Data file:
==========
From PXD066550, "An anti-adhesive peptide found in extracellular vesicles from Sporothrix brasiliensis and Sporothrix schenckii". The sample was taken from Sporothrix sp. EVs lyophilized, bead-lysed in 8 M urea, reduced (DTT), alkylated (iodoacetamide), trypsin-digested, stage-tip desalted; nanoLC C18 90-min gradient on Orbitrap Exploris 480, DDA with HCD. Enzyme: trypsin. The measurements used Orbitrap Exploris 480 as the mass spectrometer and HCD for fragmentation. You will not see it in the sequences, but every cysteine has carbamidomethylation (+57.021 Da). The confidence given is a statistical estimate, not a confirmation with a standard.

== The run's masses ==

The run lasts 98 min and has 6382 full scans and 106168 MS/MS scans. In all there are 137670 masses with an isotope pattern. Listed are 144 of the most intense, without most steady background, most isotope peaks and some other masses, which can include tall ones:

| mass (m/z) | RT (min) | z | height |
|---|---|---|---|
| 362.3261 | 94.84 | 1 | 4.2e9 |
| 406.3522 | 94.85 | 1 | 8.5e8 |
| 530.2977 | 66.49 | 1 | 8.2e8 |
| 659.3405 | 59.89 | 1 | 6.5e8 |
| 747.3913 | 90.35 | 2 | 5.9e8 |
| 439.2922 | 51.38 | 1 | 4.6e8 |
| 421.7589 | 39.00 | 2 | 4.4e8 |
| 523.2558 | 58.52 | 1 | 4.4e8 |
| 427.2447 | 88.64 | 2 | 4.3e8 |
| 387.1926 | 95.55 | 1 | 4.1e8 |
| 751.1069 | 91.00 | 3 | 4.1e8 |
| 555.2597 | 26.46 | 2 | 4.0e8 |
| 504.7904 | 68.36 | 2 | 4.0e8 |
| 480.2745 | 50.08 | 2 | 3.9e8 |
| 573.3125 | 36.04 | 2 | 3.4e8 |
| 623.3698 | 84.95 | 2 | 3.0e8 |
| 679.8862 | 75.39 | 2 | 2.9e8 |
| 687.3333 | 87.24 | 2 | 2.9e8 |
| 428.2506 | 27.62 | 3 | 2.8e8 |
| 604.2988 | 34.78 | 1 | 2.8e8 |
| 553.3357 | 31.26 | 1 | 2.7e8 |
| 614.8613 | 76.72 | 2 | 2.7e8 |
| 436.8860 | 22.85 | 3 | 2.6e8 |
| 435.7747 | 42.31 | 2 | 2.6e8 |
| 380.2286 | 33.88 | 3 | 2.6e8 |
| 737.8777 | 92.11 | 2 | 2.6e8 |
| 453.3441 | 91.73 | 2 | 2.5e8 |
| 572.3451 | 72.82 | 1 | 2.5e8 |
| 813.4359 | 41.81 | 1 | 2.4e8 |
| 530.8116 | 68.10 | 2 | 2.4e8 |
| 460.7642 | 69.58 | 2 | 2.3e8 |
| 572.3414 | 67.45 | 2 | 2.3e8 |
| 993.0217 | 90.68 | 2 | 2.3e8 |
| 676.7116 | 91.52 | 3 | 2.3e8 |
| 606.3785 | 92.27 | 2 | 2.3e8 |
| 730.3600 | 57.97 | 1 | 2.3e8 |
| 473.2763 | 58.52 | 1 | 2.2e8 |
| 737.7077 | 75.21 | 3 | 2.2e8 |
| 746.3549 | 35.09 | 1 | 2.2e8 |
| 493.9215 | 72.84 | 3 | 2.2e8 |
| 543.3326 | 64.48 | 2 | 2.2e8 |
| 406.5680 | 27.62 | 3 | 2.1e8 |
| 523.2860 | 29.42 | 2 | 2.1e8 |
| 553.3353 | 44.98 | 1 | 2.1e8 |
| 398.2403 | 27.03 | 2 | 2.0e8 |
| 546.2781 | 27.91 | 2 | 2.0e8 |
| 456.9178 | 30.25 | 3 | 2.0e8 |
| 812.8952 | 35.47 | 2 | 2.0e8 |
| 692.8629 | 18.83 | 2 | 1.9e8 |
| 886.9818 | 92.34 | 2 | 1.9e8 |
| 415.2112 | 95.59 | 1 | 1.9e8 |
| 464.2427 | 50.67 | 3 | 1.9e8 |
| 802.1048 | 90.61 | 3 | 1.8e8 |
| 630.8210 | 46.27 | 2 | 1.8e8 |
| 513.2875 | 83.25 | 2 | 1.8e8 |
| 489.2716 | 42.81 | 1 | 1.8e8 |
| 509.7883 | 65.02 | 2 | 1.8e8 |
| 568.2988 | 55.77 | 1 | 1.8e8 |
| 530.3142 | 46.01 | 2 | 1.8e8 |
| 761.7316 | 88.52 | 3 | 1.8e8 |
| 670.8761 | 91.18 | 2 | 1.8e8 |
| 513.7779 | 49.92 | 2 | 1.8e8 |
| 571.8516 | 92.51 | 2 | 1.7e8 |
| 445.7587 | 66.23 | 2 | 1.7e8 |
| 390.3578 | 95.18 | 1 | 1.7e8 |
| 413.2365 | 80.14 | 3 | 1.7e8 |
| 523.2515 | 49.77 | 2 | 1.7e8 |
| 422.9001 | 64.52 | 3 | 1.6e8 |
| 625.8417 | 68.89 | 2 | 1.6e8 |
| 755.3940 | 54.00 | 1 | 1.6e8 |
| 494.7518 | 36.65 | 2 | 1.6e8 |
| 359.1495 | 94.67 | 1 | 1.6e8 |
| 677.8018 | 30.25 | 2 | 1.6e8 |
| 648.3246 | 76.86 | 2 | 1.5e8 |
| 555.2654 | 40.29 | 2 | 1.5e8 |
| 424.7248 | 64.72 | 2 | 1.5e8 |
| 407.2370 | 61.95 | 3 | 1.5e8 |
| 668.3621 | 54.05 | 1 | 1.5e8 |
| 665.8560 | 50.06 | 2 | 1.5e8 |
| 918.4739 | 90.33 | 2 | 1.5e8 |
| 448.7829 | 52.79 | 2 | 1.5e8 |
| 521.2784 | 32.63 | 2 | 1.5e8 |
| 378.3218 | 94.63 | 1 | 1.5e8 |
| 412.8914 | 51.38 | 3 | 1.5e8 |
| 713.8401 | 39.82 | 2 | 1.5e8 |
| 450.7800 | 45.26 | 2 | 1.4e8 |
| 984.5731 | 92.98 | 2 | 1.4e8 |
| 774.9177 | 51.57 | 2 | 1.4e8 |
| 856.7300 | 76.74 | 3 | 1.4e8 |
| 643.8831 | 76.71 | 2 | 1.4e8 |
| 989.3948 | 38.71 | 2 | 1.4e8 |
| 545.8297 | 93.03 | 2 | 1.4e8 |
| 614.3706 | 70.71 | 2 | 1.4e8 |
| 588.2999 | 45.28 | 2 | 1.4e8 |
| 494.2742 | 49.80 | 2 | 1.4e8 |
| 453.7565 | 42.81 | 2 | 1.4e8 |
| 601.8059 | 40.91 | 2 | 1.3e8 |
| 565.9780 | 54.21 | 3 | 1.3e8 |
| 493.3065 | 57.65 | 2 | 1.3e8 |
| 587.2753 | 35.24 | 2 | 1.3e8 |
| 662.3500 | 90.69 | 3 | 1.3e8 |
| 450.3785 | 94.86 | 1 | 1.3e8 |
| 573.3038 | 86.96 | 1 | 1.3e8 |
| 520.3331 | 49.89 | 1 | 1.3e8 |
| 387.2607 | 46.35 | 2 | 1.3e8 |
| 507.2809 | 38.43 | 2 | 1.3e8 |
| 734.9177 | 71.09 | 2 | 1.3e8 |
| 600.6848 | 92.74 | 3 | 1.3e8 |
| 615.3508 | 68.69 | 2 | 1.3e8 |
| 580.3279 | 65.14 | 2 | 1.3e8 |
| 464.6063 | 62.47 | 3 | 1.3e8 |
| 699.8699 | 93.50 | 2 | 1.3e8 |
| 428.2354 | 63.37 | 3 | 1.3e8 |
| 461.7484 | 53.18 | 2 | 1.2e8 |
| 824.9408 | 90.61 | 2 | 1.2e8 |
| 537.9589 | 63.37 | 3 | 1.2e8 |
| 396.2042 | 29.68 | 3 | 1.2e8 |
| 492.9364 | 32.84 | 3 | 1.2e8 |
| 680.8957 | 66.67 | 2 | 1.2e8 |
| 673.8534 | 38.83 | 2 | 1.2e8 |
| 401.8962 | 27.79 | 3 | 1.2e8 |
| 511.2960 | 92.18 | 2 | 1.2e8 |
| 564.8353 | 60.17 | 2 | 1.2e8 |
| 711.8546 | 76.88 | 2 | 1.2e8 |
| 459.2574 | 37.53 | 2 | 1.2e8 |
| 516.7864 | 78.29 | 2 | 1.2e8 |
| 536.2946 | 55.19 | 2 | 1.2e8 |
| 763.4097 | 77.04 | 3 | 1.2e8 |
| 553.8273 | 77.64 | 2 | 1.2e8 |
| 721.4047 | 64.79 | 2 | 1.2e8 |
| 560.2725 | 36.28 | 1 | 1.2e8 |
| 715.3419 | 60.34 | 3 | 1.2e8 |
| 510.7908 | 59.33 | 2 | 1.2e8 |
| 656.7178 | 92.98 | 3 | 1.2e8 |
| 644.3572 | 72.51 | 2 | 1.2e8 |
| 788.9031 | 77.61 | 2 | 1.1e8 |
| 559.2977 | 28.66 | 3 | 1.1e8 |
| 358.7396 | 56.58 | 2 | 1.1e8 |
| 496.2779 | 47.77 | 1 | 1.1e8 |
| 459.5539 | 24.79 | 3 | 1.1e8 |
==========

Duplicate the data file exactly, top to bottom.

From PXD066550, "An anti-adhesive peptide found in extracellular vesicles from Sporothrix brasiliensis and Sporothrix schenckii". The sample was taken from Sporothrix sp. EVs lyophilized, bead-lysed in 8 M urea, reduced (DTT), alkylated (iodoacetamide), trypsin-digested, stage-tip desalted; nanoLC C18 90-min gradient on Orbitrap Exploris 480, DDA with HCD. Enzyme: trypsin. The measurements used Orbitrap Exploris 480 as the mass spectrometer and HCD for fragmentation. You will not see it in the sequences, but every cysteine has carbamidomethylation (+57.021 Da). The confidence given is a statistical estimate, not a confirmation with a standard.

== The run's masses ==

The run lasts 98 min and has 6382 full scans and 106168 MS/MS scans. In all there are 137670 masses with an isotope pattern. Listed are 144 of the most intense, without most steady background, most isotope peaks and some other masses, which can include tall ones:

| mass (m/z) | RT (min) | z | height |
|---|---|---|---|
| 362.3261 | 94.84 | 1 | 4.2e9 |
| 406.3522 | 94.85 | 1 | 8.5e8 |
| 530.2977 | 66.49 | 1 | 8.2e8 |
| 659.3405 | 59.89 | 1 | 6.5e8 |
| 747.3913 | 90.35 | 2 | 5.9e8 |
| 439.2922 | 51.38 | 1 | 4.6e8 |
| 421.7589 | 39.00 | 2 | 4.4e8 |
| 523.2558 | 58.52 | 1 | 4.4e8 |
| 427.2447 | 88.64 | 2 | 4.3e8 |
| 387.1926 | 95.55 | 1 | 4.1e8 |
| 751.1069 | 91.00 | 3 | 4.1e8 |
| 555.2597 | 26.46 | 2 | 4.0e8 |
| 504.7904 | 68.36 | 2 | 4.0e8 |
| 480.2745 | 50.08 | 2 | 3.9e8 |
| 573.3125 | 36.04 | 2 | 3.4e8 |
| 623.3698 | 84.95 | 2 | 3.0e8 |
| 679.8862 | 75.39 | 2 | 2.9e8 |
| 687.3333 | 87.24 | 2 | 2.9e8 |
| 428.2506 | 27.62 | 3 | 2.8e8 |
| 604.2988 | 34.78 | 1 | 2.8e8 |
| 553.3357 | 31.26 | 1 | 2.7e8 |
| 614.8613 | 76.72 | 2 | 2.7e8 |
| 436.8860 | 22.85 | 3 | 2.6e8 |
| 435.7747 | 42.31 | 2 | 2.6e8 |
| 380.2286 | 33.88 | 3 | 2.6e8 |
| 737.8777 | 92.11 | 2 | 2.6e8 |
| 453.3441 | 91.73 | 2 | 2.5e8 |
| 572.3451 | 72.82 | 1 | 2.5e8 |
| 813.4359 | 41.81 | 1 | 2.4e8 |
| 530.8116 | 68.10 | 2 | 2.4e8 |
| 460.7642 | 69.58 | 2 | 2.3e8 |
| 572.3414 | 67.45 | 2 | 2.3e8 |
| 993.0217 | 90.68 | 2 | 2.3e8 |
| 676.7116 | 91.52 | 3 | 2.3e8 |
| 606.3785 | 92.27 | 2 | 2.3e8 |
| 730.3600 | 57.97 | 1 | 2.3e8 |
| 473.2763 | 58.52 | 1 | 2.2e8 |
| 737.7077 | 75.21 | 3 | 2.2e8 |
| 746.3549 | 35.09 | 1 | 2.2e8 |
| 493.9215 | 72.84 | 3 | 2.2e8 |
| 543.3326 | 64.48 | 2 | 2.2e8 |
| 406.5680 | 27.62 | 3 | 2.1e8 |
| 523.2860 | 29.42 | 2 | 2.1e8 |
| 553.3353 | 44.98 | 1 | 2.1e8 |
| 398.2403 | 27.03 | 2 | 2.0e8 |
| 546.2781 | 27.91 | 2 | 2.0e8 |
| 456.9178 | 30.25 | 3 | 2.0e8 |
| 812.8952 | 35.47 | 2 | 2.0e8 |
| 692.8629 | 18.83 | 2 | 1.9e8 |
| 886.9818 | 92.34 | 2 | 1.9e8 |
| 415.2112 | 95.59 | 1 | 1.9e8 |
| 464.2427 | 50.67 | 3 | 1.9e8 |
| 802.1048 | 90.61 | 3 | 1.8e8 |
| 630.8210 | 46.27 | 2 | 1.8e8 |
| 513.2875 | 83.25 | 2 | 1.8e8 |
| 489.2716 | 42.81 | 1 | 1.8e8 |
| 509.7883 | 65.02 | 2 | 1.8e8 |
| 568.2988 | 55.77 | 1 | 1.8e8 |
| 530.3142 | 46.01 | 2 | 1.8e8 |
| 761.7316 | 88.52 | 3 | 1.8e8 |
| 670.8761 | 91.18 | 2 | 1.8e8 |
| 513.7779 | 49.92 | 2 | 1.8e8 |
| 571.8516 | 92.51 | 2 | 1.7e8 |
| 445.7587 | 66.23 | 2 | 1.7e8 |
| 390.3578 | 95.18 | 1 | 1.7e8 |
| 413.2365 | 80.14 | 3 | 1.7e8 |
| 523.2515 | 49.77 | 2 | 1.7e8 |
| 422.9001 | 64.52 | 3 | 1.6e8 |
| 625.8417 | 68.89 | 2 | 1.6e8 |
| 755.3940 | 54.00 | 1 | 1.6e8 |
| 494.7518 | 36.65 | 2 | 1.6e8 |
| 359.1495 | 94.67 | 1 | 1.6e8 |
| 677.8018 | 30.25 | 2 | 1.6e8 |
| 648.3246 | 76.86 | 2 | 1.5e8 |
| 555.2654 | 40.29 | 2 | 1.5e8 |
| 424.7248 | 64.72 | 2 | 1.5e8 |
| 407.2370 | 61.95 | 3 | 1.5e8 |
| 668.3621 | 54.05 | 1 | 1.5e8 |
| 665.8560 | 50.06 | 2 | 1.5e8 |
| 918.4739 | 90.33 | 2 | 1.5e8 |
| 448.7829 | 52.79 | 2 | 1.5e8 |
| 521.2784 | 32.63 | 2 | 1.5e8 |
| 378.3218 | 94.63 | 1 | 1.5e8 |
| 412.8914 | 51.38 | 3 | 1.5e8 |
| 713.8401 | 39.82 | 2 | 1.5e8 |
| 450.7800 | 45.26 | 2 | 1.4e8 |
| 984.5731 | 92.98 | 2 | 1.4e8 |
| 774.9177 | 51.57 | 2 | 1.4e8 |
| 856.7300 | 76.74 | 3 | 1.4e8 |
| 643.8831 | 76.71 | 2 | 1.4e8 |
| 989.3948 | 38.71 | 2 | 1.4e8 |
| 545.8297 | 93.03 | 2 | 1.4e8 |
| 614.3706 | 70.71 | 2 | 1.4e8 |
| 588.2999 | 45.28 | 2 | 1.4e8 |
| 494.2742 | 49.80 | 2 | 1.4e8 |
| 453.7565 | 42.81 | 2 | 1.4e8 |
| 601.8059 | 40.91 | 2 | 1.3e8 |
| 565.9780 | 54.21 | 3 | 1.3e8 |
| 493.3065 | 57.65 | 2 | 1.3e8 |
| 587.2753 | 35.24 | 2 | 1.3e8 |
| 662.3500 | 90.69 | 3 | 1.3e8 |
| 450.3785 | 94.86 | 1 | 1.3e8 |
| 573.3038 | 86.96 | 1 | 1.3e8 |
| 520.3331 | 49.89 | 1 | 1.3e8 |
| 387.2607 | 46.35 | 2 | 1.3e8 |
| 507.2809 | 38.43 | 2 | 1.3e8 |
| 734.9177 | 71.09 | 2 | 1.3e8 |
| 600.6848 | 92.74 | 3 | 1.3e8 |
| 615.3508 | 68.69 | 2 | 1.3e8 |
| 580.3279 | 65.14 | 2 | 1.3e8 |
| 464.6063 | 62.47 | 3 | 1.3e8 |
| 699.8699 | 93.50 | 2 | 1.3e8 |
| 428.2354 | 63.37 | 3 | 1.3e8 |
| 461.7484 | 53.18 | 2 | 1.2e8 |
| 824.9408 | 90.61 | 2 | 1.2e8 |
| 537.9589 | 63.37 | 3 | 1.2e8 |
| 396.2042 | 29.68 | 3 | 1.2e8 |
| 492.9364 | 32.84 | 3 | 1.2e8 |
| 680.8957 | 66.67 | 2 | 1.2e8 |
| 673.8534 | 38.83 | 2 | 1.2e8 |
| 401.8962 | 27.79 | 3 | 1.2e8 |
| 511.2960 | 92.18 | 2 | 1.2e8 |
| 564.8353 | 60.17 | 2 | 1.2e8 |
| 711.8546 | 76.88 | 2 | 1.2e8 |
| 459.2574 | 37.53 | 2 | 1.2e8 |
| 516.7864 | 78.29 | 2 | 1.2e8 |
| 536.2946 | 55.19 | 2 | 1.2e8 |
| 763.4097 | 77.04 | 3 | 1.2e8 |
| 553.8273 | 77.64 | 2 | 1.2e8 |
| 721.4047 | 64.79 | 2 | 1.2e8 |
| 560.2725 | 36.28 | 1 | 1.2e8 |
| 715.3419 | 60.34 | 3 | 1.2e8 |
| 510.7908 | 59.33 | 2 | 1.2e8 |
| 656.7178 | 92.98 | 3 | 1.2e8 |
| 644.3572 | 72.51 | 2 | 1.2e8 |
| 788.9031 | 77.61 | 2 | 1.1e8 |
| 559.2977 | 28.66 | 3 | 1.1e8 |
| 358.7396 | 56.58 | 2 | 1.1e8 |
| 496.2779 | 47.77 | 1 | 1.1e8 |
| 459.5539 | 24.79 | 3 | 1.1e8 |